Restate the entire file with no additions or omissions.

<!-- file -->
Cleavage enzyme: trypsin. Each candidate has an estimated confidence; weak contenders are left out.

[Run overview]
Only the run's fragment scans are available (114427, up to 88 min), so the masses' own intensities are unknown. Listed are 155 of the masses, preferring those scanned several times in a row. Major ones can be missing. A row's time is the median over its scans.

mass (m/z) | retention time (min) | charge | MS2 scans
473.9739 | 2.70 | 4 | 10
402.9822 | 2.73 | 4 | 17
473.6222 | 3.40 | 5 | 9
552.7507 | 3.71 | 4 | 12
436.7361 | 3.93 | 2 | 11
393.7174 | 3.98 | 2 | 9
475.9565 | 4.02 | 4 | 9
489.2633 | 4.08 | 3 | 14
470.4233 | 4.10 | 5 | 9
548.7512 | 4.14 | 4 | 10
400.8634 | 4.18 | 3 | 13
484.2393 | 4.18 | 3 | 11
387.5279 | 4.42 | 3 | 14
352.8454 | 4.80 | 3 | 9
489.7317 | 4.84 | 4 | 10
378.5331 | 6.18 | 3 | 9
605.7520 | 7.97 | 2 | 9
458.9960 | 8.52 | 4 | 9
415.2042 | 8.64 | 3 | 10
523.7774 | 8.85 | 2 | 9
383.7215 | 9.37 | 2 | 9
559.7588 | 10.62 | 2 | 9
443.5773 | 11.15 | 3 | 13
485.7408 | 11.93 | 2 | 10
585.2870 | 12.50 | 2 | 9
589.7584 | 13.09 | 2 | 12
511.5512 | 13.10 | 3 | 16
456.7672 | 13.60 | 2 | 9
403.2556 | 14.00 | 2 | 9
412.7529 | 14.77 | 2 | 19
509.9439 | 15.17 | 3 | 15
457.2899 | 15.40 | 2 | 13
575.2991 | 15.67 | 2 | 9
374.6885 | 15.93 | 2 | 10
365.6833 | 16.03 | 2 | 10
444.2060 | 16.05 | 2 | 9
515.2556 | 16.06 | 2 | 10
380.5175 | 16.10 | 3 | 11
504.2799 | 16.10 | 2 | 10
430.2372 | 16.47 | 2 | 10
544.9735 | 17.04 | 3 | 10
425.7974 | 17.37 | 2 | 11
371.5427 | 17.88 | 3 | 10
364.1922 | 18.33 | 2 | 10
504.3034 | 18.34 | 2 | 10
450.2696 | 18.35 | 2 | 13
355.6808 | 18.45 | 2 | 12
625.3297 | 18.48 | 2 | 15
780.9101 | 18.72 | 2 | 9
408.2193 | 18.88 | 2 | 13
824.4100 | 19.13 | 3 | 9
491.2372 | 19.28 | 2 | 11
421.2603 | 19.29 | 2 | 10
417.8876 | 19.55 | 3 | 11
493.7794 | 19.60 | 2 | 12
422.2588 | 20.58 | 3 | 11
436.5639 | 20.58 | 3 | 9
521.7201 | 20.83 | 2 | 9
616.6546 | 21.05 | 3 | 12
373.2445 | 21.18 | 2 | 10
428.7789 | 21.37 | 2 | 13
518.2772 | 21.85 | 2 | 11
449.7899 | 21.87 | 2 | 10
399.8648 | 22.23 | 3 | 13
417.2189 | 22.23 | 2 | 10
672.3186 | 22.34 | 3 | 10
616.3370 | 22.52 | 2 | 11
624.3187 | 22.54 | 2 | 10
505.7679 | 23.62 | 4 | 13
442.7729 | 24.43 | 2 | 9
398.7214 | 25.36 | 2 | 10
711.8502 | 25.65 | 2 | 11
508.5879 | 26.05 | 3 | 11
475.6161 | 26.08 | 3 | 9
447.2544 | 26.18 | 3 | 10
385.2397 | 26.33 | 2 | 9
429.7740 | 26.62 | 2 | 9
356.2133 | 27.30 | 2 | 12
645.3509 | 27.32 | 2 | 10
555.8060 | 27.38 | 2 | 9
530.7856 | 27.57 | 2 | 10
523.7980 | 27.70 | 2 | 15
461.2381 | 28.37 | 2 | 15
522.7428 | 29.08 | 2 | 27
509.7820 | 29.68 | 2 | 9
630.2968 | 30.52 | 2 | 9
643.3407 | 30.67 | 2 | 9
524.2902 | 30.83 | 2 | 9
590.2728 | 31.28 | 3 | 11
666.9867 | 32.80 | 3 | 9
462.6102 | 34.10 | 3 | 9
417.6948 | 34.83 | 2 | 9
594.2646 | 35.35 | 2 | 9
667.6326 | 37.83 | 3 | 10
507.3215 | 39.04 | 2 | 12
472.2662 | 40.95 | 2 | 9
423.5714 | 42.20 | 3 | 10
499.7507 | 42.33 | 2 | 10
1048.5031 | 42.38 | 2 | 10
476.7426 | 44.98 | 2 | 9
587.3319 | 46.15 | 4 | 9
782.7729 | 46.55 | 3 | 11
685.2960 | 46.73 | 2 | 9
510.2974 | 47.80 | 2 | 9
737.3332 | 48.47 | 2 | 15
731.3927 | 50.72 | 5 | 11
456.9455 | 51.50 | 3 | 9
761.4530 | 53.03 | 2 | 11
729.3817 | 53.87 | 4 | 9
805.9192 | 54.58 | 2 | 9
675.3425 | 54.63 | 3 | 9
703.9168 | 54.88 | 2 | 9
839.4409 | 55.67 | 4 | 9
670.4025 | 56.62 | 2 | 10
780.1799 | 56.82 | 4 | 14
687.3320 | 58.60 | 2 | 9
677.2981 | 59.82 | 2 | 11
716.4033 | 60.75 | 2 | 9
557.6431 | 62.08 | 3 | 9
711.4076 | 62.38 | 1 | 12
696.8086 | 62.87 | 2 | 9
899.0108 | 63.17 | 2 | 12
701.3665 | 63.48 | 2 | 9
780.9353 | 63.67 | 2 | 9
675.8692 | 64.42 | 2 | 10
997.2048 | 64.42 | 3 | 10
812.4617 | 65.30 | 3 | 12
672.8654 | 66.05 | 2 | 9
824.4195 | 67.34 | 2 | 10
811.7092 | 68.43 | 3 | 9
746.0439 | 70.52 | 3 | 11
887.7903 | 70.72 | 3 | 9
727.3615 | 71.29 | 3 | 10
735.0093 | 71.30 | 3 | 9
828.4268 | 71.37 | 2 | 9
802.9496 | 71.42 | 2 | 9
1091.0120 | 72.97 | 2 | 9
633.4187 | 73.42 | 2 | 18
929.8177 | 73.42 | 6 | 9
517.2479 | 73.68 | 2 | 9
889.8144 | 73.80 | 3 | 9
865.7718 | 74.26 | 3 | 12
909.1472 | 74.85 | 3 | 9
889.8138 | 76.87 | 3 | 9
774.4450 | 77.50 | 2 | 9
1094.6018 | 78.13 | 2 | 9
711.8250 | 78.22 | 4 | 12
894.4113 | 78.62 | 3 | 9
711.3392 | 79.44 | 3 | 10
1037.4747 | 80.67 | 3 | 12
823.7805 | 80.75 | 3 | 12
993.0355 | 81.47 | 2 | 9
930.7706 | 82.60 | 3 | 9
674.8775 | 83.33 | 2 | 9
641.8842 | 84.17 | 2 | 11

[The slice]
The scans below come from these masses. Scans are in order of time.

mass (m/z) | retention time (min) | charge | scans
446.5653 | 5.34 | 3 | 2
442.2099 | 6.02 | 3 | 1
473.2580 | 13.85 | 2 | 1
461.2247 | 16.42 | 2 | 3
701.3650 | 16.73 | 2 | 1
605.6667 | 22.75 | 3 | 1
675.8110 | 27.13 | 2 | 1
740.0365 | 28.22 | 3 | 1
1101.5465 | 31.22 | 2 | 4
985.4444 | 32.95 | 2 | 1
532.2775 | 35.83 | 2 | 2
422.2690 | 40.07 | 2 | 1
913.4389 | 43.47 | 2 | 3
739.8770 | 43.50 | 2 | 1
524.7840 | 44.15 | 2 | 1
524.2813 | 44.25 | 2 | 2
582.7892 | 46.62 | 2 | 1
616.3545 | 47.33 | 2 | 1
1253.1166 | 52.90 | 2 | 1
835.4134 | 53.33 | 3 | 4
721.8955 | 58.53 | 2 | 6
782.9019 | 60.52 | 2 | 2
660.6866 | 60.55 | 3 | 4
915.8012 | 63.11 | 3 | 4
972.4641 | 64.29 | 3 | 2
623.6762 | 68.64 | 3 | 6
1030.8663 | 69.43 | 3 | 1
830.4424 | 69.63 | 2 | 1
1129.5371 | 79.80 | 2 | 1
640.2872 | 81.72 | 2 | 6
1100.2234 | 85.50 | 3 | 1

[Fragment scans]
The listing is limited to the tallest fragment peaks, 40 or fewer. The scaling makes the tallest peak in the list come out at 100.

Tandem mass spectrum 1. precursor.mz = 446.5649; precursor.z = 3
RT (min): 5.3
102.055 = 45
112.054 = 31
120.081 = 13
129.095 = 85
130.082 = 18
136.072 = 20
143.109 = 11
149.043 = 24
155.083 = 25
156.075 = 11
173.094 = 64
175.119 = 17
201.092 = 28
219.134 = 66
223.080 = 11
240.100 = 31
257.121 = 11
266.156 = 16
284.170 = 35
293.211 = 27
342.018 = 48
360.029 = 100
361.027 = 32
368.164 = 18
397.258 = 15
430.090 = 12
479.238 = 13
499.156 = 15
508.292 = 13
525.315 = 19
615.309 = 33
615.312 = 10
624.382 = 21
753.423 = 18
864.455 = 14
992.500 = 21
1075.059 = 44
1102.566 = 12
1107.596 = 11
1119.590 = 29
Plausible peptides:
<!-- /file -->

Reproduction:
Cleavage enzyme: trypsin. Each candidate has an estimated confidence; weak contenders are left out.

[Run overview]
Only the run's fragment scans are available (114427, up to 88 min), so the masses' own intensities are unknown. Listed are 155 of the masses, preferring those scanned several times in a row. Major ones can be missing. A row's time is the median over its scans.

mass (m/z) | retention time (min) | charge | MS2 scans
473.9739 | 2.70 | 4 | 10
402.9822 | 2.73 | 4 | 17
473.6222 | 3.40 | 5 | 9
552.7507 | 3.71 | 4 | 12
436.7361 | 3.93 | 2 | 11
393.7174 | 3.98 | 2 | 9
475.9565 | 4.02 | 4 | 9
489.2633 | 4.08 | 3 | 14
470.4233 | 4.10 | 5 | 9
548.7512 | 4.14 | 4 | 10
400.8634 | 4.18 | 3 | 13
484.2393 | 4.18 | 3 | 11
387.5279 | 4.42 | 3 | 14
352.8454 | 4.80 | 3 | 9
489.7317 | 4.84 | 4 | 10
378.5331 | 6.18 | 3 | 9
605.7520 | 7.97 | 2 | 9
458.9960 | 8.52 | 4 | 9
415.2042 | 8.64 | 3 | 10
523.7774 | 8.85 | 2 | 9
383.7215 | 9.37 | 2 | 9
559.7588 | 10.62 | 2 | 9
443.5773 | 11.15 | 3 | 13
485.7408 | 11.93 | 2 | 10
585.2870 | 12.50 | 2 | 9
589.7584 | 13.09 | 2 | 12
511.5512 | 13.10 | 3 | 16
456.7672 | 13.60 | 2 | 9
403.2556 | 14.00 | 2 | 9
412.7529 | 14.77 | 2 | 19
509.9439 | 15.17 | 3 | 15
457.2899 | 15.40 | 2 | 13
575.2991 | 15.67 | 2 | 9
374.6885 | 15.93 | 2 | 10
365.6833 | 16.03 | 2 | 10
444.2060 | 16.05 | 2 | 9
515.2556 | 16.06 | 2 | 10
380.5175 | 16.10 | 3 | 11
504.2799 | 16.10 | 2 | 10
430.2372 | 16.47 | 2 | 10
544.9735 | 17.04 | 3 | 10
425.7974 | 17.37 | 2 | 11
371.5427 | 17.88 | 3 | 10
364.1922 | 18.33 | 2 | 10
504.3034 | 18.34 | 2 | 10
450.2696 | 18.35 | 2 | 13
355.6808 | 18.45 | 2 | 12
625.3297 | 18.48 | 2 | 15
780.9101 | 18.72 | 2 | 9
408.2193 | 18.88 | 2 | 13
824.4100 | 19.13 | 3 | 9
491.2372 | 19.28 | 2 | 11
421.2603 | 19.29 | 2 | 10
417.8876 | 19.55 | 3 | 11
493.7794 | 19.60 | 2 | 12
422.2588 | 20.58 | 3 | 11
436.5639 | 20.58 | 3 | 9
521.7201 | 20.83 | 2 | 9
616.6546 | 21.05 | 3 | 12
373.2445 | 21.18 | 2 | 10
428.7789 | 21.37 | 2 | 13
518.2772 | 21.85 | 2 | 11
449.7899 | 21.87 | 2 | 10
399.8648 | 22.23 | 3 | 13
417.2189 | 22.23 | 2 | 10
672.3186 | 22.34 | 3 | 10
616.3370 | 22.52 | 2 | 11
624.3187 | 22.54 | 2 | 10
505.7679 | 23.62 | 4 | 13
442.7729 | 24.43 | 2 | 9
398.7214 | 25.36 | 2 | 10
711.8502 | 25.65 | 2 | 11
508.5879 | 26.05 | 3 | 11
475.6161 | 26.08 | 3 | 9
447.2544 | 26.18 | 3 | 10
385.2397 | 26.33 | 2 | 9
429.7740 | 26.62 | 2 | 9
356.2133 | 27.30 | 2 | 12
645.3509 | 27.32 | 2 | 10
555.8060 | 27.38 | 2 | 9
530.7856 | 27.57 | 2 | 10
523.7980 | 27.70 | 2 | 15
461.2381 | 28.37 | 2 | 15
522.7428 | 29.08 | 2 | 27
509.7820 | 29.68 | 2 | 9
630.2968 | 30.52 | 2 | 9
643.3407 | 30.67 | 2 | 9
524.2902 | 30.83 | 2 | 9
590.2728 | 31.28 | 3 | 11
666.9867 | 32.80 | 3 | 9
462.6102 | 34.10 | 3 | 9
417.6948 | 34.83 | 2 | 9
594.2646 | 35.35 | 2 | 9
667.6326 | 37.83 | 3 | 10
507.3215 | 39.04 | 2 | 12
472.2662 | 40.95 | 2 | 9
423.5714 | 42.20 | 3 | 10
499.7507 | 42.33 | 2 | 10
1048.5031 | 42.38 | 2 | 10
476.7426 | 44.98 | 2 | 9
587.3319 | 46.15 | 4 | 9
782.7729 | 46.55 | 3 | 11
685.2960 | 46.73 | 2 | 9
510.2974 | 47.80 | 2 | 9
737.3332 | 48.47 | 2 | 15
731.3927 | 50.72 | 5 | 11
456.9455 | 51.50 | 3 | 9
761.4530 | 53.03 | 2 | 11
729.3817 | 53.87 | 4 | 9
805.9192 | 54.58 | 2 | 9
675.3425 | 54.63 | 3 | 9
703.9168 | 54.88 | 2 | 9
839.4409 | 55.67 | 4 | 9
670.4025 | 56.62 | 2 | 10
780.1799 | 56.82 | 4 | 14
687.3320 | 58.60 | 2 | 9
677.2981 | 59.82 | 2 | 11
716.4033 | 60.75 | 2 | 9
557.6431 | 62.08 | 3 | 9
711.4076 | 62.38 | 1 | 12
696.8086 | 62.87 | 2 | 9
899.0108 | 63.17 | 2 | 12
701.3665 | 63.48 | 2 | 9
780.9353 | 63.67 | 2 | 9
675.8692 | 64.42 | 2 | 10
997.2048 | 64.42 | 3 | 10
812.4617 | 65.30 | 3 | 12
672.8654 | 66.05 | 2 | 9
824.4195 | 67.34 | 2 | 10
811.7092 | 68.43 | 3 | 9
746.0439 | 70.52 | 3 | 11
887.7903 | 70.72 | 3 | 9
727.3615 | 71.29 | 3 | 10
735.0093 | 71.30 | 3 | 9
828.4268 | 71.37 | 2 | 9
802.9496 | 71.42 | 2 | 9
1091.0120 | 72.97 | 2 | 9
633.4187 | 73.42 | 2 | 18
929.8177 | 73.42 | 6 | 9
517.2479 | 73.68 | 2 | 9
889.8144 | 73.80 | 3 | 9
865.7718 | 74.26 | 3 | 12
909.1472 | 74.85 | 3 | 9
889.8138 | 76.87 | 3 | 9
774.4450 | 77.50 | 2 | 9
1094.6018 | 78.13 | 2 | 9
711.8250 | 78.22 | 4 | 12
894.4113 | 78.62 | 3 | 9
711.3392 | 79.44 | 3 | 10
1037.4747 | 80.67 | 3 | 12
823.7805 | 80.75 | 3 | 12
993.0355 | 81.47 | 2 | 9
930.7706 | 82.60 | 3 | 9
674.8775 | 83.33 | 2 | 9
641.8842 | 84.17 | 2 | 11

[The slice]
The scans below come from these masses. Scans are in order of time.

mass (m/z) | retention time (min) | charge | scans
446.5653 | 5.34 | 3 | 2
442.2099 | 6.02 | 3 | 1
473.2580 | 13.85 | 2 | 1
461.2247 | 16.42 | 2 | 3
701.3650 | 16.73 | 2 | 1
605.6667 | 22.75 | 3 | 1
675.8110 | 27.13 | 2 | 1
740.0365 | 28.22 | 3 | 1
1101.5465 | 31.22 | 2 | 4
985.4444 | 32.95 | 2 | 1
532.2775 | 35.83 | 2 | 2
422.2690 | 40.07 | 2 | 1
913.4389 | 43.47 | 2 | 3
739.8770 | 43.50 | 2 | 1
524.7840 | 44.15 | 2 | 1
524.2813 | 44.25 | 2 | 2
582.7892 | 46.62 | 2 | 1
616.3545 | 47.33 | 2 | 1
1253.1166 | 52.90 | 2 | 1
835.4134 | 53.33 | 3 | 4
721.8955 | 58.53 | 2 | 6
782.9019 | 60.52 | 2 | 2
660.6866 | 60.55 | 3 | 4
915.8012 | 63.11 | 3 | 4
972.4641 | 64.29 | 3 | 2
623.6762 | 68.64 | 3 | 6
1030.8663 | 69.43 | 3 | 1
830.4424 | 69.63 | 2 | 1
1129.5371 | 79.80 | 2 | 1
640.2872 | 81.72 | 2 | 6
1100.2234 | 85.50 | 3 | 1

[Fragment scans]
The listing is limited to the tallest fragment peaks, 40 or fewer. The scaling makes the tallest peak in the list come out at 100.

Tandem mass spectrum 1. precursor.mz = 446.5649; precursor.z = 3
RT (min): 5.3
102.055 = 45
112.054 = 31
120.081 = 13
129.095 = 85
130.082 = 18
136.072 = 20
143.109 = 11
149.043 = 24
155.083 = 25
156.075 = 11
173.094 = 64
175.119 = 17
201.092 = 28
219.134 = 66
223.080 = 11
240.100 = 31
257.121 = 11
266.156 = 16
284.170 = 35
293.211 = 27
342.018 = 48
360.029 = 100
361.027 = 32
368.164 = 18
397.258 = 15
430.090 = 12
479.238 = 13
499.156 = 15
508.292 = 13
525.315 = 19
615.309 = 33
615.312 = 10
624.382 = 21
753.423 = 18
864.455 = 14
992.500 = 21
1075.059 = 44
1102.566 = 12
1107.596 = 11
1119.590 = 29
Plausible peptides: